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Roll of Thunder, Hear My Cry

Mildred D. Taylor

Summary

Context

Characters

The Logan family works hard to keep the small piece of farmland they own. They endure many racial injustices. The children are harassed by a school bus full of white children, so they dig out a ditch in the road, trapping the bus and breaking the axle. Cassie, one of the Logan daughters, takes a trip to the nearby town of Strawberry and is shocked by the disrespect she is greeted with. Meanwhile, more serious problems are developing. The Wallace boys burn some local black men, killing one, and so the Logan family begins a boycott of their store. When Stacey, their oldest boy, gets in a fight with his best friend T. J. at the Wallace store, Mama decides to take a tour of the local community and urge people not to let their children go there and not to purchase goods there. However, many families have nowhere else to shop. The Logans offer to buy good for them in Vicksburg, and Mr. Jamison backs their credit.

Meanwhile, Christmas comes, and both Uncle Hammer and Papa come home to join the family. Uncle Hammer drives a shiny new car. When Harlan Granger comes to try to convince the Logans to stop the boycott, Hammer and Papa are both defiant. However, Mama soon loses her teaching job, and other pressure is put on the Logan family. Other families who sharecrop Granger land are forced to return to the Wallace store. And finally, Papa's leg is broken during a violent attack he suffers while trying to make a trip to Vicksburg. Only the brute strength of L. T., a man Papa brings home to help work and defend the farm, drives away the attackers.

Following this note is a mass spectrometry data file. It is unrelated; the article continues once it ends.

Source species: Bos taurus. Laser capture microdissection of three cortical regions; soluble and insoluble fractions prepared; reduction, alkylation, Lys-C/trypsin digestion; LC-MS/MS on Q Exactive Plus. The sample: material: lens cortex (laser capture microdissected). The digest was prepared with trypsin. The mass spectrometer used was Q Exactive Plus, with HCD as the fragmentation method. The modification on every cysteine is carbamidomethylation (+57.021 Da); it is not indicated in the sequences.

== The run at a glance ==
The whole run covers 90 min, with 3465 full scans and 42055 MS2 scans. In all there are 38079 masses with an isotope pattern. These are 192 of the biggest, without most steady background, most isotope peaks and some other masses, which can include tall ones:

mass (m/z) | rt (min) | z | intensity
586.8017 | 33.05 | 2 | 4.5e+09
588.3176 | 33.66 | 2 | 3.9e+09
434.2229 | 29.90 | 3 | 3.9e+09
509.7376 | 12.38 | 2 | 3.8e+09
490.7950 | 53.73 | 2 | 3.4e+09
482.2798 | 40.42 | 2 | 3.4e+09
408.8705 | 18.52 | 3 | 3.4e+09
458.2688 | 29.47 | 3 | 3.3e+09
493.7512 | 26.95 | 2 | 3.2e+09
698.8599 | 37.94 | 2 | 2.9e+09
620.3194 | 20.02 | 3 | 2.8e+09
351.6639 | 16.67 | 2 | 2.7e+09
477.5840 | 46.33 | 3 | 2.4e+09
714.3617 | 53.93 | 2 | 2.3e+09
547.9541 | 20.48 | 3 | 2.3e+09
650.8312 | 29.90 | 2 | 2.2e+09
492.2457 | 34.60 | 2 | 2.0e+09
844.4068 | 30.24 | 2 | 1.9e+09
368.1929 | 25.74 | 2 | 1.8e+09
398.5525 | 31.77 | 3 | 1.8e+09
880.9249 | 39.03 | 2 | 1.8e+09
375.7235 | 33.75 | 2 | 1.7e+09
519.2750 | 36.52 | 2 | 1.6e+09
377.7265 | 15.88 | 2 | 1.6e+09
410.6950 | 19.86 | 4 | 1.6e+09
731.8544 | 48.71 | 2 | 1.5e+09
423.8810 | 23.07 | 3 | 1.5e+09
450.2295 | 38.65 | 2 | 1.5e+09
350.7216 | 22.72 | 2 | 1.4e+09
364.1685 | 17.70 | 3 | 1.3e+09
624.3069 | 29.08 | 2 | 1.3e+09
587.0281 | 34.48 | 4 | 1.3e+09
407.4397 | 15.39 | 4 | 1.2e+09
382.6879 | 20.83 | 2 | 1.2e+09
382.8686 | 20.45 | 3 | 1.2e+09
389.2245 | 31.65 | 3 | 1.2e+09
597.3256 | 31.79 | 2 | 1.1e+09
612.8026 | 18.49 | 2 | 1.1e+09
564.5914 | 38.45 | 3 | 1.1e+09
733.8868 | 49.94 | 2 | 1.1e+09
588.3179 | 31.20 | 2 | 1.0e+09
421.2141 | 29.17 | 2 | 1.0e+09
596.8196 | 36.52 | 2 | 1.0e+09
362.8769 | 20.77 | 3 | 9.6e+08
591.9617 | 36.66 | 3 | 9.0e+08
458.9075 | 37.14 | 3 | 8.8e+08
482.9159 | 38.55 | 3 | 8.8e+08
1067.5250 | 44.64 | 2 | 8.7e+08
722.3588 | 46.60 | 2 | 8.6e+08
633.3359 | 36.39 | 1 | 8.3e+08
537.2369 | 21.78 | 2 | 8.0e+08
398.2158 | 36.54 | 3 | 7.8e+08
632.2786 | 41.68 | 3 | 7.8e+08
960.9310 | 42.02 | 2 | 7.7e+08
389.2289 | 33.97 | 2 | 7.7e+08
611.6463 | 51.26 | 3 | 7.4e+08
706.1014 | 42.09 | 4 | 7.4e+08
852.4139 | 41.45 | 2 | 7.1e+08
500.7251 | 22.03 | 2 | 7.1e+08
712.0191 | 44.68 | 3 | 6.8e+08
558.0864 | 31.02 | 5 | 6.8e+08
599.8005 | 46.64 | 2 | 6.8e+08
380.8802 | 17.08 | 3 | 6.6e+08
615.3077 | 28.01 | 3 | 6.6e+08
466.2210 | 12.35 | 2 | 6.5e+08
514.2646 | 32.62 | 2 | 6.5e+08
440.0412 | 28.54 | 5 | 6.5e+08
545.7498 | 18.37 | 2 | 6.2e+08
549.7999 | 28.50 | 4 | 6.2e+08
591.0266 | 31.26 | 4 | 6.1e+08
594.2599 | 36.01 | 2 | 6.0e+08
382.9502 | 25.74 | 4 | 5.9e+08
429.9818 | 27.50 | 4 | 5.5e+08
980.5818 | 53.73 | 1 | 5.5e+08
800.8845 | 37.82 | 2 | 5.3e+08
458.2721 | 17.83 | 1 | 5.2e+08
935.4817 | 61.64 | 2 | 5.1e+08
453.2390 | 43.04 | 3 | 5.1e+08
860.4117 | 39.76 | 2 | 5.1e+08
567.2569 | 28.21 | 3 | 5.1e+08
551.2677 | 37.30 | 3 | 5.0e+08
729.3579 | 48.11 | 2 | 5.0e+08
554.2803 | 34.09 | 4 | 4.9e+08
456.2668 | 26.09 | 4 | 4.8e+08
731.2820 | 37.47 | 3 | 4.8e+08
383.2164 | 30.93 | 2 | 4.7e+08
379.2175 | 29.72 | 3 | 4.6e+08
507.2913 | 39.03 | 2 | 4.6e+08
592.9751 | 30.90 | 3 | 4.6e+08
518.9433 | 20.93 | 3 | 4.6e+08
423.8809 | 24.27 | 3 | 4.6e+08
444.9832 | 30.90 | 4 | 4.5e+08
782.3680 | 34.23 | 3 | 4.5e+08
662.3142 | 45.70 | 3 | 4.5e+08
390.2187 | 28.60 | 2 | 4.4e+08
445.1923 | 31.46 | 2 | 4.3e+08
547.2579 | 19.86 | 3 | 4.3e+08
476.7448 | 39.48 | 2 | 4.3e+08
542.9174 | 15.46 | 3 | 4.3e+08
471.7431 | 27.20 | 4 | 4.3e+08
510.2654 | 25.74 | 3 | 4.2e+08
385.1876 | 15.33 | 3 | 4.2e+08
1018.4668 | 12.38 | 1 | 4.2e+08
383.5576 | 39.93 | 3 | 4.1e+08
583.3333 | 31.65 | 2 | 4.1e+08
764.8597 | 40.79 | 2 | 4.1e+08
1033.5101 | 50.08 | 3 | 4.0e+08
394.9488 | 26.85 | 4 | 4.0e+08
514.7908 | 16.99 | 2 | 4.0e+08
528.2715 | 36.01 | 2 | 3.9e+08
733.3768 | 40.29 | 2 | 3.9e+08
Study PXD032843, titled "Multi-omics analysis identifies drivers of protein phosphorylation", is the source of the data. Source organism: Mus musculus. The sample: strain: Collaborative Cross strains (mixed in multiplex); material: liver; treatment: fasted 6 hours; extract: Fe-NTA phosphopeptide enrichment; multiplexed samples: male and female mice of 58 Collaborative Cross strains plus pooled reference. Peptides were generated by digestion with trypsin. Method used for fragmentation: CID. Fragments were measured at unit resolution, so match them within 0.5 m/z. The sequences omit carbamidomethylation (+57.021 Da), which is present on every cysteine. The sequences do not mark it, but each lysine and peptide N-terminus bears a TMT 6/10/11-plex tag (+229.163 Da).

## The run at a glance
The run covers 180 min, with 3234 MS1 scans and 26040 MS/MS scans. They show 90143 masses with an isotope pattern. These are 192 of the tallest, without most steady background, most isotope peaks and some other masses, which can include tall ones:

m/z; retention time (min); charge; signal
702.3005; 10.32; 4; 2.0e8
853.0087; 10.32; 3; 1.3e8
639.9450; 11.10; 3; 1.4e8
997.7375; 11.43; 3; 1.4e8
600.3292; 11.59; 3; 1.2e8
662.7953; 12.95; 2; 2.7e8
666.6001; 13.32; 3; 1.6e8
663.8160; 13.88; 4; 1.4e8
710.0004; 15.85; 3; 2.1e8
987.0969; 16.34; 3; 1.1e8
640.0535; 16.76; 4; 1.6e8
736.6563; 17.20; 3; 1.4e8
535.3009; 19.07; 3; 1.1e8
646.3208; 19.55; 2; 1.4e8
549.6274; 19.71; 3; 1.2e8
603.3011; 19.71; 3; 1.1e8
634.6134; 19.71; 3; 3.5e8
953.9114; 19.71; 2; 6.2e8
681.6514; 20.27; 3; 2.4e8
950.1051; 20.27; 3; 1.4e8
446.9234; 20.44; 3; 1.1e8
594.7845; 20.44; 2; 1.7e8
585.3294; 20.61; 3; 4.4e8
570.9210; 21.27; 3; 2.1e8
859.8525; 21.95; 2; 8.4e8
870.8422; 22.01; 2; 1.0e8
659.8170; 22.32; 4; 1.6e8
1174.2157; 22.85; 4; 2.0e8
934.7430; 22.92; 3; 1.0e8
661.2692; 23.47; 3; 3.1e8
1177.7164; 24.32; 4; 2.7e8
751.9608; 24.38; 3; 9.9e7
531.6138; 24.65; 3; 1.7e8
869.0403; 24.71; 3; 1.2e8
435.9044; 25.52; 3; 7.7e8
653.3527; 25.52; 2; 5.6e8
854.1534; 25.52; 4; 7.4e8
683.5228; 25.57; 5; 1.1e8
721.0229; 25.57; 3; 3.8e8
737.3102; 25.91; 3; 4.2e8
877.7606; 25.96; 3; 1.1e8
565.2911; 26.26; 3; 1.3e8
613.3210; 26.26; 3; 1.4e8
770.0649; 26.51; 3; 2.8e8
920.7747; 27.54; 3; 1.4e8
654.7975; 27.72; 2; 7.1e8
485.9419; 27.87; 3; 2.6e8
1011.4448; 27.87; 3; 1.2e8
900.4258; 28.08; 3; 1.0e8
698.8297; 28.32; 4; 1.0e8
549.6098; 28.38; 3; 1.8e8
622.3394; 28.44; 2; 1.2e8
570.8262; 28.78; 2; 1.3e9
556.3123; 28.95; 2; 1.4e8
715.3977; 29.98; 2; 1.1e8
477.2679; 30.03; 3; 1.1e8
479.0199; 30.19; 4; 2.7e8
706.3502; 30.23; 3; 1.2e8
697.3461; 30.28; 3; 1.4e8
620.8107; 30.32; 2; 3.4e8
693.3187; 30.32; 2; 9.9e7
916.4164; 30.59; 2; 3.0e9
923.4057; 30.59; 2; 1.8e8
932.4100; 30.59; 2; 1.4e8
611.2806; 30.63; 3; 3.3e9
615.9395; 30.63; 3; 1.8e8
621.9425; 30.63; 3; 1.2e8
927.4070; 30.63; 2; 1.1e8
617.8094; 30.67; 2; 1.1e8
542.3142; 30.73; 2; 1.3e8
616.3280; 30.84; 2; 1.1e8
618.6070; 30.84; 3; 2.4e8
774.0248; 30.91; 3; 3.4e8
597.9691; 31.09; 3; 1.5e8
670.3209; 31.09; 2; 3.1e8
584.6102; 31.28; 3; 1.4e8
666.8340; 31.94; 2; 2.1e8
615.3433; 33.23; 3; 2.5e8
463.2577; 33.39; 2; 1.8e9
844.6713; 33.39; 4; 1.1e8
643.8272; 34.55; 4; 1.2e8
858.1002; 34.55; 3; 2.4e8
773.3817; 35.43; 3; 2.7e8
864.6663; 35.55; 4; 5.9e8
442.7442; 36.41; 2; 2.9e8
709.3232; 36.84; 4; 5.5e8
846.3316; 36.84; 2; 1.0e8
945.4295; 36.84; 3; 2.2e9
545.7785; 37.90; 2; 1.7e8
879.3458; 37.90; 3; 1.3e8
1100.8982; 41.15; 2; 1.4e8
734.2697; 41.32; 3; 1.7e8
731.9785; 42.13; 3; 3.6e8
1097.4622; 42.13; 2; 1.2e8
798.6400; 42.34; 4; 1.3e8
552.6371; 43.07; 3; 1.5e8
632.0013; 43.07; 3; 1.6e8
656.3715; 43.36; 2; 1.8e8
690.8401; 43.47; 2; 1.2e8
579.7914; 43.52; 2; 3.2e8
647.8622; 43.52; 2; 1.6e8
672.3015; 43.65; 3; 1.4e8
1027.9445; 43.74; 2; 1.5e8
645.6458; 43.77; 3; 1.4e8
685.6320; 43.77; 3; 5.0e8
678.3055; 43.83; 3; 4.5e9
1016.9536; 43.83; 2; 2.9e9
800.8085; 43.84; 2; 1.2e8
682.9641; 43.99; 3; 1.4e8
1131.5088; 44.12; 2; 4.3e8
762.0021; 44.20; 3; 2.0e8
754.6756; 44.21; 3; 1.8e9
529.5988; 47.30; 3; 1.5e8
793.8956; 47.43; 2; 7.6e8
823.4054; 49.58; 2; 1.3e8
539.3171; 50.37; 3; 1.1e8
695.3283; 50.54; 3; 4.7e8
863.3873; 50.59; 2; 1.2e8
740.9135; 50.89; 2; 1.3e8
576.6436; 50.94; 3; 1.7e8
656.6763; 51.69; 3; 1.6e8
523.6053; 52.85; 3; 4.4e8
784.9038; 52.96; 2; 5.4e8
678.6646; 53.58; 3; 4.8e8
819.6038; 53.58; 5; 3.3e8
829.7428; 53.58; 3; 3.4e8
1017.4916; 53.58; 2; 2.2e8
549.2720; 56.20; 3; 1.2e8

Soon, Granger forces the Logans to pay up on a loan they once took out from the bank. Uncle Hammer has to sell his car in order to make the payment. Meanwhile, T. J. has become a rogue, a known thief, and he hangs out with two trouble-making White teenagers, Melvin and R. W.. One day, they bring him along on a murderous rampage and manage to frame him. Papa and L. T. go to stop the lynching that follows. Almost as soon as they leave, however, the cotton field catches fire, as if it was struck by lightning. The lynch mob and the local black farmers must band together in order to stop the fire. It turns out that Papa started the fire in order to stop the lynching.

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Love this book!

by smorgan62, April 07, 2015

At first I had to read this book for school. I'm going to be honest. The beginning is NOT interesting. But when I read up to about chapter 6, I read the whole rest of the book on sparknotes! The ending was a bit shocking, and I have no idea why Papa would do that. If someone could reply and explain to me why Papa did what he did that would be greatly appreciated! Thanks!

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by M4RI0, April 18, 2015

Papa lights the field because he and the Logan's have gone through so much together. They have been battered by racism, inequality and physical pain. Papa did make a decision without the Logan's but he did it for the better of the children.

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by M4RI0, April 18, 2015

Papa lights the field because he and the Logan's have gone through so much together. They have been battered by racism, inequality and physical pain. Papa did make a decision without the Logan's but he did it for the better of the children.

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